--The Daily Thunder highlights all the momentum shifts that eventually led to an OKC victory.

--ESPN Los Angeles' Brian Kamenetzky details the Lakers' third-quarter meltdown as well as Durant's defense on Bryant.

--Forum Blue and Gold credits Oklahoma City for refusing to give up.

--Silver Screen and Roll's DexterFishmore credits OKC's resurgent offense.'s Mike Trudell details why the Lakers collapsed late in the game.

Tweet of the Day: "David Stern crossed paths with Phil in hall and extended hand. Phil smiled but withheld his: "I'm not so happy with you." -- KevinDing (Orange County Register's Lakers reporter Kevin Ding).

Photo Caption of the Day (Chick Hearn photo caption): ""Chick, just one more time, tell me it's 'in the refrigerator!'" -- Rick Friedman

Photo Caption of the Day (Chick Hearn favorite memory): "In this generation of Lakers media, nobody is closer than Chick Hearn. Many have attempted to duplicate his feat, his professionalism and knowledge but it is not apt for comparison. Fans first, before commercials. When the ball is in play, he won't interview any Hollywood star or politician out there until the game is halftime or over. Today, we see Myers and TNT enamored with celebrities. He is an inspiration to the players, organization and to all fans. He is quintessential NBA to all of us because he acts as the player, referee, coach, NBA official, producer, TV cameraman and sometimes the Lakers' opponent as well. One person did perform all the roles for the sake of fans' entertainment." -- Edwin Gueco

Reader Comment of the Day: "Ron Artest, SF 42 5-10; Pau Gasol, PF 43 7-12; Andrew Bynum, C 32 6-9; Kobe Bryant, SG 41 10-29; Derek Fisher, PG 36 5-8; "So could someone explain to me why Kobe was pounding the ball into the ground to take contested fadeaways and turnaround jumpers in the fourth quarter?" -- LA Guy

--Mark Medina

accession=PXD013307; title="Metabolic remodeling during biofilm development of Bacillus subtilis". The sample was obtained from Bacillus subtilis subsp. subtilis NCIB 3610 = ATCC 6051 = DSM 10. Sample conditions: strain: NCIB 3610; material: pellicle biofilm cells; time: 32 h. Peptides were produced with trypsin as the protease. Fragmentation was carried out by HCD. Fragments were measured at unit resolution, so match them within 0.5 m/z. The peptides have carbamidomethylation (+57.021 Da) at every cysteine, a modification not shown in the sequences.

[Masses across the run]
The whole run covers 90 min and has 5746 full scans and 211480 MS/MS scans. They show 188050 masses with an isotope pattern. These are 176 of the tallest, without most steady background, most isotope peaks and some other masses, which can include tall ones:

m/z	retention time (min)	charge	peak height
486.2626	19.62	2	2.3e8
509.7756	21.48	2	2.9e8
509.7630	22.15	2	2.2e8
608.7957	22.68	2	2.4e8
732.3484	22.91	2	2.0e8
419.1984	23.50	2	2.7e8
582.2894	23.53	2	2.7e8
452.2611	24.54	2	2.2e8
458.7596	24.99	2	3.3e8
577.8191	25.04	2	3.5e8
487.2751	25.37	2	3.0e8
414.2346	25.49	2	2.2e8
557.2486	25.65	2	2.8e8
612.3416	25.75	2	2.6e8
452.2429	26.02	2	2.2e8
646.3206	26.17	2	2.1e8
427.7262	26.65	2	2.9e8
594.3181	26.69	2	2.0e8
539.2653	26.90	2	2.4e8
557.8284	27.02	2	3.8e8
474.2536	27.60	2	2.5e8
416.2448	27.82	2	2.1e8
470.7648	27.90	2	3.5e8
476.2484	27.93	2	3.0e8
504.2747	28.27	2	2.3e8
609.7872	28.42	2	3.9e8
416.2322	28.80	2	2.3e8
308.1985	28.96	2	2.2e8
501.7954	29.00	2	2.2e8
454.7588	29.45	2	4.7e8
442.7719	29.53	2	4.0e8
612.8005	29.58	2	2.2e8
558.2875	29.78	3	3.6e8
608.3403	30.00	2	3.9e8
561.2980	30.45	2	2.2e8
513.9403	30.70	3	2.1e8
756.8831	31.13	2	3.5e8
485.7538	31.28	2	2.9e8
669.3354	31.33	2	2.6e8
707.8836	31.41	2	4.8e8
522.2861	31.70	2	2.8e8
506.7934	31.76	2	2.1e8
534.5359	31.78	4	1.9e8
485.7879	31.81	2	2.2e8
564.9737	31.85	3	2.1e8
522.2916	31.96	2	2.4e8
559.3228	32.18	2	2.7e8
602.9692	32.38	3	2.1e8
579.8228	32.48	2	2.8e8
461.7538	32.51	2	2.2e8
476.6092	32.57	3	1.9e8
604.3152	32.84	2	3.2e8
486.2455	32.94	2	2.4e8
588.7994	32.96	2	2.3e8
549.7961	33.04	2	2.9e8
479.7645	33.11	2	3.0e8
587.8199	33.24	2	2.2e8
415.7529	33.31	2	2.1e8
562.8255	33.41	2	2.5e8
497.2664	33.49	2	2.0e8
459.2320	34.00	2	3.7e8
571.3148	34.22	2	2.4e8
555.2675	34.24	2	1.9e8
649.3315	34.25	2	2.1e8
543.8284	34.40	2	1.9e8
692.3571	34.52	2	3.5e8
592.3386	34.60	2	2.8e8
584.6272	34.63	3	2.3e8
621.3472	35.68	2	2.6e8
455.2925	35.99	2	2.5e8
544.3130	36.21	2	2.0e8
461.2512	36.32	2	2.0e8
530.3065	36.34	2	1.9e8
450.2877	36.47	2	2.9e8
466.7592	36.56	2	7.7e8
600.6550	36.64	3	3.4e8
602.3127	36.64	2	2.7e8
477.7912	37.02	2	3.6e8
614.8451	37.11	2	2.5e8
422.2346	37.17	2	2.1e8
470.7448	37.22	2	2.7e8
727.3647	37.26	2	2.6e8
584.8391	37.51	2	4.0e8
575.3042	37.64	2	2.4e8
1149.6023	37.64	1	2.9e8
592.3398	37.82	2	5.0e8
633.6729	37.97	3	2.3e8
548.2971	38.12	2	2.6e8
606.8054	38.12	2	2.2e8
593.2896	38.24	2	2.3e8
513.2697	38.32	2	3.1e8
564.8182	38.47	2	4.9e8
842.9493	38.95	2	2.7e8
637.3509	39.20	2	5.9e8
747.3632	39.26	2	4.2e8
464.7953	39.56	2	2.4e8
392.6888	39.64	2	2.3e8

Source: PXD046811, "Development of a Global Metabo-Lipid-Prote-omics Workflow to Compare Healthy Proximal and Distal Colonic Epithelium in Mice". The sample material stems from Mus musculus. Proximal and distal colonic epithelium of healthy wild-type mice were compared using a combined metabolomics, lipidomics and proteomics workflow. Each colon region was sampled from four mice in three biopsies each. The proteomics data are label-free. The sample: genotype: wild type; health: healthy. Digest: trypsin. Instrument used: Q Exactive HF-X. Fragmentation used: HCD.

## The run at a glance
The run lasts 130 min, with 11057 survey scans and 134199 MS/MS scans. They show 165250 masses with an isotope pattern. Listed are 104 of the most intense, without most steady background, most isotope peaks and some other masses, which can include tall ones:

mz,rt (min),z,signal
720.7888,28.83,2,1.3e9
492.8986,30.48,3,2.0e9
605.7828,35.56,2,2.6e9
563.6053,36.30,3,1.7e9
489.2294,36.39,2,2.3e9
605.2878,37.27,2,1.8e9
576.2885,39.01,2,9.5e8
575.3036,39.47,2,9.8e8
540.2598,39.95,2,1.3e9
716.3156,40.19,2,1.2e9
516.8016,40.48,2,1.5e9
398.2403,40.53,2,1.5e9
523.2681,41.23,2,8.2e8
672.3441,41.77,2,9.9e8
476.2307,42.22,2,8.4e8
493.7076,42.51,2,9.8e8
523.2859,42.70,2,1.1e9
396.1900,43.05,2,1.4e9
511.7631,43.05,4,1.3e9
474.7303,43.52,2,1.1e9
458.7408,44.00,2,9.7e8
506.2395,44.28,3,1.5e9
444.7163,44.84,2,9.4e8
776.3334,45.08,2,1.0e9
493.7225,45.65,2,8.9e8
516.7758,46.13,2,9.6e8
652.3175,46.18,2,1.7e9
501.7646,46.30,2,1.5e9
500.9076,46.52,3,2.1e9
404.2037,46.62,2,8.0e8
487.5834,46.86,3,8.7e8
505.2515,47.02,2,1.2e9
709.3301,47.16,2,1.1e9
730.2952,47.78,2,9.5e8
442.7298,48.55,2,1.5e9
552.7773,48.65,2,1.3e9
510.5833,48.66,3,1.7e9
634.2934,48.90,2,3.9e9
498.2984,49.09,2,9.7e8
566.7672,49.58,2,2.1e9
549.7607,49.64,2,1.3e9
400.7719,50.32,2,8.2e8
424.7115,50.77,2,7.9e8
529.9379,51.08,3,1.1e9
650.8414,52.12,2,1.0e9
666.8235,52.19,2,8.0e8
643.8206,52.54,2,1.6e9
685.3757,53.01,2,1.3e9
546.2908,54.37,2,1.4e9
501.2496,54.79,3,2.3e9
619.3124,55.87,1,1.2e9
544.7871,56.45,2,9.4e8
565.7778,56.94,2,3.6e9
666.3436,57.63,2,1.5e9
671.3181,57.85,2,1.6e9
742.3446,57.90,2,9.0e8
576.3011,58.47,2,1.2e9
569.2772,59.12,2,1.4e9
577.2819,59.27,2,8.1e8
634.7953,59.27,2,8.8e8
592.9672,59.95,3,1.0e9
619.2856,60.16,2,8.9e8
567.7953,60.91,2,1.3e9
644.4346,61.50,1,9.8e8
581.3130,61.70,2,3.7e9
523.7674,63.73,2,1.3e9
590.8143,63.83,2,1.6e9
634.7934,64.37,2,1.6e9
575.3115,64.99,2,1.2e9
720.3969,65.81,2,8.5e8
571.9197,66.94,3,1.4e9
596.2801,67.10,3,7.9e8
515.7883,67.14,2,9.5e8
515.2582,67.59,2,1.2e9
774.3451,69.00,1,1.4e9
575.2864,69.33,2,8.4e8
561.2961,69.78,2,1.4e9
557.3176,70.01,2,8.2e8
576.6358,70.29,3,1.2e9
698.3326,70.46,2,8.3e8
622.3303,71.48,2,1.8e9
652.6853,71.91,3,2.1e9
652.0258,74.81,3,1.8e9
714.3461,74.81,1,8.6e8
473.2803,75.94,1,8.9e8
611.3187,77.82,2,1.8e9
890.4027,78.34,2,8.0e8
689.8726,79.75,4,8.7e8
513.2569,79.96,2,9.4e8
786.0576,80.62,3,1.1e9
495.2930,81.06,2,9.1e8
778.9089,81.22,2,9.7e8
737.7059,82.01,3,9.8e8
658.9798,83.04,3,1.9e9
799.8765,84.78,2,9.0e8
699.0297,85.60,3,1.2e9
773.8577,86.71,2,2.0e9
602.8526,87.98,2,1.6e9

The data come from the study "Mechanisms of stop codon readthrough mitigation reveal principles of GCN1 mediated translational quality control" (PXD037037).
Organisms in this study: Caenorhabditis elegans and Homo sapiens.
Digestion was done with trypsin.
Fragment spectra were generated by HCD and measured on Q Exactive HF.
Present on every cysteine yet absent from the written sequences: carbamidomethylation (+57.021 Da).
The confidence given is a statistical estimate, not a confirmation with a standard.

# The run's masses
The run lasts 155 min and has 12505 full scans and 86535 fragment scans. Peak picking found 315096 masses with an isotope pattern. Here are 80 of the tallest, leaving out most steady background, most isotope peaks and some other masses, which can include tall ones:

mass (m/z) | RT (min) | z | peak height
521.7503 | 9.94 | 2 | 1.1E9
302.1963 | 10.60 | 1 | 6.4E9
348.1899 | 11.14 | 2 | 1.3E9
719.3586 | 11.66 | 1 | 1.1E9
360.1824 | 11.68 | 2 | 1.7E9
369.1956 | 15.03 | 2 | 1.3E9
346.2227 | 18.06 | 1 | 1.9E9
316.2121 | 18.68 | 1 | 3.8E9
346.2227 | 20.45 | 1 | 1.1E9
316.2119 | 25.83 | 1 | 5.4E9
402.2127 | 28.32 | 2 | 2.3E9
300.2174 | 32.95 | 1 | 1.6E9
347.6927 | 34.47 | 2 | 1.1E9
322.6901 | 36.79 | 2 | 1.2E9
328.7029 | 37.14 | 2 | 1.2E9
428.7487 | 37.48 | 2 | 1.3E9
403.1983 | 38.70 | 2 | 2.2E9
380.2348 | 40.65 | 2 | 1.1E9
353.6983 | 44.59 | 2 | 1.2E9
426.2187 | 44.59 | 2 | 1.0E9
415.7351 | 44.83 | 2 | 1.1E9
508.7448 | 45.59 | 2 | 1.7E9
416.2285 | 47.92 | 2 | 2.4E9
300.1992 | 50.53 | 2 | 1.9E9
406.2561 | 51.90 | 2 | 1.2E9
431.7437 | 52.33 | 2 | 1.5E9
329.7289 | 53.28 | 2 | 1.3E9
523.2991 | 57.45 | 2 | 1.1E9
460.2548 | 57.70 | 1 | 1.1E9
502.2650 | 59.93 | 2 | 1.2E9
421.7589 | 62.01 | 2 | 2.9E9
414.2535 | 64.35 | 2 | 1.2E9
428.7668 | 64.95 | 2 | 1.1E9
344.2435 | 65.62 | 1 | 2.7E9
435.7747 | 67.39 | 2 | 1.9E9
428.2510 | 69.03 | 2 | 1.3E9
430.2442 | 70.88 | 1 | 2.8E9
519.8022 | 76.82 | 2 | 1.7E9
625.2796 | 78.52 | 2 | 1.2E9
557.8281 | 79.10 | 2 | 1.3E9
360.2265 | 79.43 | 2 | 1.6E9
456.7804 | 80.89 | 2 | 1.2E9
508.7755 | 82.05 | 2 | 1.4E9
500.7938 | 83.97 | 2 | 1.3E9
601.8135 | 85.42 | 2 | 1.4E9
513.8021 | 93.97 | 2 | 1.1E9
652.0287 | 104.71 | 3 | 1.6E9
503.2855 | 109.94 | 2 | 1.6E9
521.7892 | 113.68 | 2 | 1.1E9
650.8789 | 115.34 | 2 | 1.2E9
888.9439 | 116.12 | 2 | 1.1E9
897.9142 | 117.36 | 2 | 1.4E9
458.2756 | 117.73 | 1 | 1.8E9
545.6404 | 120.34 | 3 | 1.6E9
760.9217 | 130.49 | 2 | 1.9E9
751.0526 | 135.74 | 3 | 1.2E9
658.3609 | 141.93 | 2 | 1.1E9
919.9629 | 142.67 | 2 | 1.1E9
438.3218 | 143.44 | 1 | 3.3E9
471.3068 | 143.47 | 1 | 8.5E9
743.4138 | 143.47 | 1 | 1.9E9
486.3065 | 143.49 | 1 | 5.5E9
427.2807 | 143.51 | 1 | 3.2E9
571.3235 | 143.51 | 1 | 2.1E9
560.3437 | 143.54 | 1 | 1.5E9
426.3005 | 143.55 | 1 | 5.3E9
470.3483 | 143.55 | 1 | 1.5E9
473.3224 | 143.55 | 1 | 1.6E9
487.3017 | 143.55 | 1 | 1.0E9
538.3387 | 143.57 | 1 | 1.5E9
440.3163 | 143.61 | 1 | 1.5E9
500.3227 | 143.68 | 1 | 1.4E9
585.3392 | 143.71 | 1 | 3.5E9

Follow the L.A. Times Lakers blog on Twitter. E-mail the Lakers blog at

Photo: Lakers guard Kobe Bryant steals the ball from Oklahoma City forward Kevin Durant but was called for a foul in Game 3 on Thursday night. Credit: Wally Skalij/Los Angeles Times.

Comments () | Archives (40)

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I'm still so mad I could spit.

Thank god for Rick having the defibrillator handy - thanks.

Does anyone know where Darth Stern's lair is? I sure would like to send a missile in that direction. Him and his minions pretty much guaranteed that Lakers weren't going to win last night. All it took was a few phantom fouls and voila: 2-1 series. Band of punk azzzzz thugs. I swear if I ever see Stern or Uncle Fester in real life, there's going to be a magic loogey moment (a la Jerry Seinfeld).

My remote is still intact - but it was a close one.

We did say Lakers in 5

The Show needs to BRING IT. I don't want them having to go back to OKC. We need to finish this up and get rested. It's only going to get more intense as the playoffs go on.

And STOP blaming Kobe for everything. If he had made a couple more shots y'all would be singing his praises. So you might as well zip it now - you lose more and more credibility every time you open your mouth.